Leadership in the Global Economy
The EU has always been a strong advocate of free trade. EU customs duties on industrialized goods are among the lowest in the world. The EU's capacity to play a leadership role in global negotiations to liberalize world trade over the last thirty years has been crucially shaped by its common commercial policy. The Treaty of Rome required member states to adopt common tariffs, liberalization, export promotion, and trade policies.
World Trade Organization (WTO)
The EU is a key participant in the WTO. Notifications of trade policy developments are regularly made to the WTO and are in principle also available to the public in keeping with the EU's policy of transparency. Uruguay Round commitments are being implemented on schedule, although the extent of actual trade liberalization appears to be modest. The EU is part of all WTO initiatives to liberalize trade, from information technology products and pharmaceuticals, to financial services and telecommunications.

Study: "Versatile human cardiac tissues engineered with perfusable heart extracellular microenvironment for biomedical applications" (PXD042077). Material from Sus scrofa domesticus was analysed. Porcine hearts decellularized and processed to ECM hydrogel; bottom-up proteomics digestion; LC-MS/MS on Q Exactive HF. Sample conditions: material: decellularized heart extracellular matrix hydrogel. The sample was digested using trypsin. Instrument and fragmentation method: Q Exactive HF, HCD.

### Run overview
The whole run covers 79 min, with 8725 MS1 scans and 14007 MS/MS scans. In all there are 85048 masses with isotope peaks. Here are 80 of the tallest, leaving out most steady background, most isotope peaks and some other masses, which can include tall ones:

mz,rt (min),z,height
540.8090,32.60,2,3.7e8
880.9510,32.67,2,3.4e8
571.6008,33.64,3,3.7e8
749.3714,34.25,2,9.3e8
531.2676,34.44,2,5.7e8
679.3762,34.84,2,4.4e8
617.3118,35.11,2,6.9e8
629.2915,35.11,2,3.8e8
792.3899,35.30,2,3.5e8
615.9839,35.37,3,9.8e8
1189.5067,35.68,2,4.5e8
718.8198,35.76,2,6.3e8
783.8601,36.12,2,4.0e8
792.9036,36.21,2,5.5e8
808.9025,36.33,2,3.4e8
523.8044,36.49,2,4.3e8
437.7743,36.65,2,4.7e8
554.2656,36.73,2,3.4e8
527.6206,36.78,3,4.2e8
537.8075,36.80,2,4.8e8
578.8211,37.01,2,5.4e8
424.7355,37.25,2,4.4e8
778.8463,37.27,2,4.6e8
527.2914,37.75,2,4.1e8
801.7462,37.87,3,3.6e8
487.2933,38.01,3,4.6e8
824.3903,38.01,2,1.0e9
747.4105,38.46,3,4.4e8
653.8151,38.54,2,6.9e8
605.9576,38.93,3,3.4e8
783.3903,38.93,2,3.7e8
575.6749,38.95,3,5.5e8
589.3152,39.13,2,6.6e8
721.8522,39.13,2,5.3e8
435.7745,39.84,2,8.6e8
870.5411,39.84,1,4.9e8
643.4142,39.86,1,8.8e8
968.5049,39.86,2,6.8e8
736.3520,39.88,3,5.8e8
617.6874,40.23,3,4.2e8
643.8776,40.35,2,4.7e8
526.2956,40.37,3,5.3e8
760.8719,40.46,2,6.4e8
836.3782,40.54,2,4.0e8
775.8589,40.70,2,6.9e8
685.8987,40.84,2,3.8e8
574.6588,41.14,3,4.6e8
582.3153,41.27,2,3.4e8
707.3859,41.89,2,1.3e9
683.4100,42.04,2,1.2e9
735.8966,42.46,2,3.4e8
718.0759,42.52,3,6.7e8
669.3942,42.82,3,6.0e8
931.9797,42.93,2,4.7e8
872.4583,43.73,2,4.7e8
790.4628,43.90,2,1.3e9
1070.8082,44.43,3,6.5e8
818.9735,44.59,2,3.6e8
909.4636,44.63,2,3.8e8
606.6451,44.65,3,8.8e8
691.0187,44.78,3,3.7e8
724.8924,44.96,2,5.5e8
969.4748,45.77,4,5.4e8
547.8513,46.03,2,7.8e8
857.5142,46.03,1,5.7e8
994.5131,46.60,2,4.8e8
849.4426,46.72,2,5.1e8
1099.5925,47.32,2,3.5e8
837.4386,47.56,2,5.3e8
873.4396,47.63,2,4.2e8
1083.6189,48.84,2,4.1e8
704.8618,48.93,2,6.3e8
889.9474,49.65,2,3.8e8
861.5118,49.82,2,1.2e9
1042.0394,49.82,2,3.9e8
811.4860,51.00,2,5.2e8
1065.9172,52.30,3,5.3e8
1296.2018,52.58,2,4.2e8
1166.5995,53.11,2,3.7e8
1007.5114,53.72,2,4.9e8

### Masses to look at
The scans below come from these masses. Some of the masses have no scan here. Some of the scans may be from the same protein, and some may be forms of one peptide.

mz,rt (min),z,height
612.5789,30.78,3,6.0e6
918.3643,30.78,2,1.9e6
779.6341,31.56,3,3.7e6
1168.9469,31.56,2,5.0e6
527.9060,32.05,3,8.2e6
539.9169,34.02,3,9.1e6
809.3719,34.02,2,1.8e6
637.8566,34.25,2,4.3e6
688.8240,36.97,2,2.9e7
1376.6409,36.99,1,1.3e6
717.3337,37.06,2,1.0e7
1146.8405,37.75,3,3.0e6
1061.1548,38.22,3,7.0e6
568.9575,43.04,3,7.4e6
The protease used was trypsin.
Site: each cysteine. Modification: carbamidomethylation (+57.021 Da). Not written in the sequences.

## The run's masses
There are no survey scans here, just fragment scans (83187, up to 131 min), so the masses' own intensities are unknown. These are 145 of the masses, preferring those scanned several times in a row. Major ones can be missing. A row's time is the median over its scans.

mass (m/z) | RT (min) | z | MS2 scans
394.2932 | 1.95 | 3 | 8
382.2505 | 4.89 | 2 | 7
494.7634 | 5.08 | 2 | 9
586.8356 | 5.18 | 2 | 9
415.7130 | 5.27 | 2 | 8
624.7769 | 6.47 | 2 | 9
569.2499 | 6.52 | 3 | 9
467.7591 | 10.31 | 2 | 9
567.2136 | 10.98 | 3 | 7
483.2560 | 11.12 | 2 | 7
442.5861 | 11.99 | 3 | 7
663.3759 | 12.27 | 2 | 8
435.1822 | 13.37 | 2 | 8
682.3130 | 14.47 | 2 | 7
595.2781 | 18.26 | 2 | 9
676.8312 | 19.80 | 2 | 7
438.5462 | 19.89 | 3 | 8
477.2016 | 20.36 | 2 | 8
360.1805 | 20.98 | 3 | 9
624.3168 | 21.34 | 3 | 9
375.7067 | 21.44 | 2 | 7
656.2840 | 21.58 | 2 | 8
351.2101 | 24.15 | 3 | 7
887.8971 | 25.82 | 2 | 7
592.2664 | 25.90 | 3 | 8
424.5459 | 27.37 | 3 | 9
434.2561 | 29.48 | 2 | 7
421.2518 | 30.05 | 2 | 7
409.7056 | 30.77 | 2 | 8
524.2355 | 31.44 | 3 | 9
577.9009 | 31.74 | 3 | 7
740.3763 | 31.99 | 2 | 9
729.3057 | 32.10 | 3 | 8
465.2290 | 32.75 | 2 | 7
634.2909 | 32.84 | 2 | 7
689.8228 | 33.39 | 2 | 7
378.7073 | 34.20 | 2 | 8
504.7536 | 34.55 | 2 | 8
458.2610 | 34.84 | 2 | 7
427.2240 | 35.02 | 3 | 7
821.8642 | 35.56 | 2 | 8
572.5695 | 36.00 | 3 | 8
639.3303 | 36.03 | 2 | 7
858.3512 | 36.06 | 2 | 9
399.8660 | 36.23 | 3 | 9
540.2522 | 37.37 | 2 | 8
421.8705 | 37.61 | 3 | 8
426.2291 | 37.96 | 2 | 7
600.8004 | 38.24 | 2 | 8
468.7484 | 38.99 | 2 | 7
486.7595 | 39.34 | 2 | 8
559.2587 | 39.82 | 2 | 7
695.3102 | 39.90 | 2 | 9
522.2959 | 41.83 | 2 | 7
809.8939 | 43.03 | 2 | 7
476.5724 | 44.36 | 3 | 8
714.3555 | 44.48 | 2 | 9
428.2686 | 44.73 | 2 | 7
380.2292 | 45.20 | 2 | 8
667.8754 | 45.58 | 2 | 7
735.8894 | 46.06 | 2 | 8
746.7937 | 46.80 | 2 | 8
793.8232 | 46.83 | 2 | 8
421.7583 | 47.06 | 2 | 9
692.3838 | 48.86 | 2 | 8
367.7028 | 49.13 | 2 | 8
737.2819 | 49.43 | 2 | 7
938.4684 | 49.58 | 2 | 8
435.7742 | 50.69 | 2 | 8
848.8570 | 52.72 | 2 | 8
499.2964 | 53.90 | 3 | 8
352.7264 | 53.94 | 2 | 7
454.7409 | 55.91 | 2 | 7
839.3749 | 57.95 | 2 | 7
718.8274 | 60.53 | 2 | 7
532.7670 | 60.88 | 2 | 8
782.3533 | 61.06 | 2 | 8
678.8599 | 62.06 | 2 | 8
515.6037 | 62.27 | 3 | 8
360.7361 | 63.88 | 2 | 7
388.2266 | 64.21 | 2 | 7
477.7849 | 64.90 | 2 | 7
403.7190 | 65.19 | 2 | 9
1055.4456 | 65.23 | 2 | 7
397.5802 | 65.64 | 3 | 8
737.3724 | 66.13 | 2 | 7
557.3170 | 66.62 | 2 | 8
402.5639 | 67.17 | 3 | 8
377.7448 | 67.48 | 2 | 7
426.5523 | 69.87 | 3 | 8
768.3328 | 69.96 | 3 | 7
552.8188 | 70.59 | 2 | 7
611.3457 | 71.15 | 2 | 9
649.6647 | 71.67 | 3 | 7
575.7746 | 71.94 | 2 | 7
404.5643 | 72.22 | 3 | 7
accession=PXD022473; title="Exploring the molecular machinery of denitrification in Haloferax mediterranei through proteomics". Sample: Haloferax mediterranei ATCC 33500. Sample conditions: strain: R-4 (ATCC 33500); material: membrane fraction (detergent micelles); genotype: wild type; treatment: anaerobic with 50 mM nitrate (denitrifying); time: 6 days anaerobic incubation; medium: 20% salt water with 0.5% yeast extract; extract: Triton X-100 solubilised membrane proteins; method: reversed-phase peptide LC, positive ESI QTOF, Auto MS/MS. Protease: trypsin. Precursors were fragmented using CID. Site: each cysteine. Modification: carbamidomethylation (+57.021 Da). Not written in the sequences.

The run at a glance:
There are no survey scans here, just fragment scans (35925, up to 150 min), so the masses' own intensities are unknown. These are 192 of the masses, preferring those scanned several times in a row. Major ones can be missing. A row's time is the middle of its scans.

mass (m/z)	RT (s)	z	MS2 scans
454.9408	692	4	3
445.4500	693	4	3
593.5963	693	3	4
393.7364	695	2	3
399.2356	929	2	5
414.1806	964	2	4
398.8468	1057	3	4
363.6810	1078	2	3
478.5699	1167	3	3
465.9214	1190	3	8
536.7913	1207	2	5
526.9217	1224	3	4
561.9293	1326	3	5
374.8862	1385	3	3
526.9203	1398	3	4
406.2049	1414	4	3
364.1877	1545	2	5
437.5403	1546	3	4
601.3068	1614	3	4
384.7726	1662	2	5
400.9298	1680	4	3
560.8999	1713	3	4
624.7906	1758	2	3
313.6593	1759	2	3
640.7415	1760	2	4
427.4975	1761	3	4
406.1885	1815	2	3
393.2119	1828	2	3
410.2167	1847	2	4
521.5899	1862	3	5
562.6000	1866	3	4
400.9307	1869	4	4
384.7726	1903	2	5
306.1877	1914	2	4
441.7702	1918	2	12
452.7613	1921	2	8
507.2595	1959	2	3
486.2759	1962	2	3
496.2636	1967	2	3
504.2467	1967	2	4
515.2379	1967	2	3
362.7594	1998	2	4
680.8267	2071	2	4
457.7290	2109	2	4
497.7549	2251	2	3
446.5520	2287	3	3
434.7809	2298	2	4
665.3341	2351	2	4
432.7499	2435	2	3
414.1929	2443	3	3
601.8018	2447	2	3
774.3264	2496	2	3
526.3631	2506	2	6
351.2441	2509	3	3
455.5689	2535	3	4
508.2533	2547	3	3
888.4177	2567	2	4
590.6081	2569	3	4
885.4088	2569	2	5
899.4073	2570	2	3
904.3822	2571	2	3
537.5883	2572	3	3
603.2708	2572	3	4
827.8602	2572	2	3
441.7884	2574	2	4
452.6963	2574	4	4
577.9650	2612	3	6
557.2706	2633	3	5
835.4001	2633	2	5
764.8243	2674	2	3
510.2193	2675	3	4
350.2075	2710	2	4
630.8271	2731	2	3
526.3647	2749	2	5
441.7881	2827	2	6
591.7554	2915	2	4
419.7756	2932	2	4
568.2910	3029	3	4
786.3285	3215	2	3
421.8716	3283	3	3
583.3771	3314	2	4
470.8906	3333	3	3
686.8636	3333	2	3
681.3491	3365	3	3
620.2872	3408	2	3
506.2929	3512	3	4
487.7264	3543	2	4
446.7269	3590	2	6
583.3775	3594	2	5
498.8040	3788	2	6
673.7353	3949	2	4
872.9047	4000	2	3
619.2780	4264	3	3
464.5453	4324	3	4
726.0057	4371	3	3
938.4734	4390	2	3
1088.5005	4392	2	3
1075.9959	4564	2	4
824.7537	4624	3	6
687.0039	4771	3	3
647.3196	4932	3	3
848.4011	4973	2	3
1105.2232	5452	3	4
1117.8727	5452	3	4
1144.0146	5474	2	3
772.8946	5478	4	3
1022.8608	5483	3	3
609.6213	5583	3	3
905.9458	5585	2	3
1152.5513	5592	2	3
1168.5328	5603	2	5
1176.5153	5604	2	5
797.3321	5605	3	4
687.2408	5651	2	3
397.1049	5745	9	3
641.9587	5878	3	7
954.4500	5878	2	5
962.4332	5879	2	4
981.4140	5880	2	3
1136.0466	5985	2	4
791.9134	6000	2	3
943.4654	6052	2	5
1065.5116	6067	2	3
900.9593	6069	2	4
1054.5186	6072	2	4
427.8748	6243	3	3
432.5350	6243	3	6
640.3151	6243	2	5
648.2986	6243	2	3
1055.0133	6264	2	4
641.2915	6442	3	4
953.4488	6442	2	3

The EU is a leading user of the dispute settlement procedures to enforce multilateral trade obligations of its trading partners, and is also frequently involved as a respondent, often on transatlantic disputes.
Trade Relationship characteristic: Multilateral
As the world's largest trader with perhaps 40% of aggregate trade both inside and outside the EU, with a 20% share of external trade, the EU is a firm supporter of free and open international trade. EU's trading relationship covers over 200 countries and regions. Different trading partners are treated by different preferences deviates from the basic MFN principle of the WTO.
The hierarchy of EU's trade relationship have five types:
'Within the EU customs union itself, international trading relationships which are free from tariffs and from other impediments
With fellow WTO members (on the basis of mutual most-favoured nation treatment)
With fellow WTO members (on the...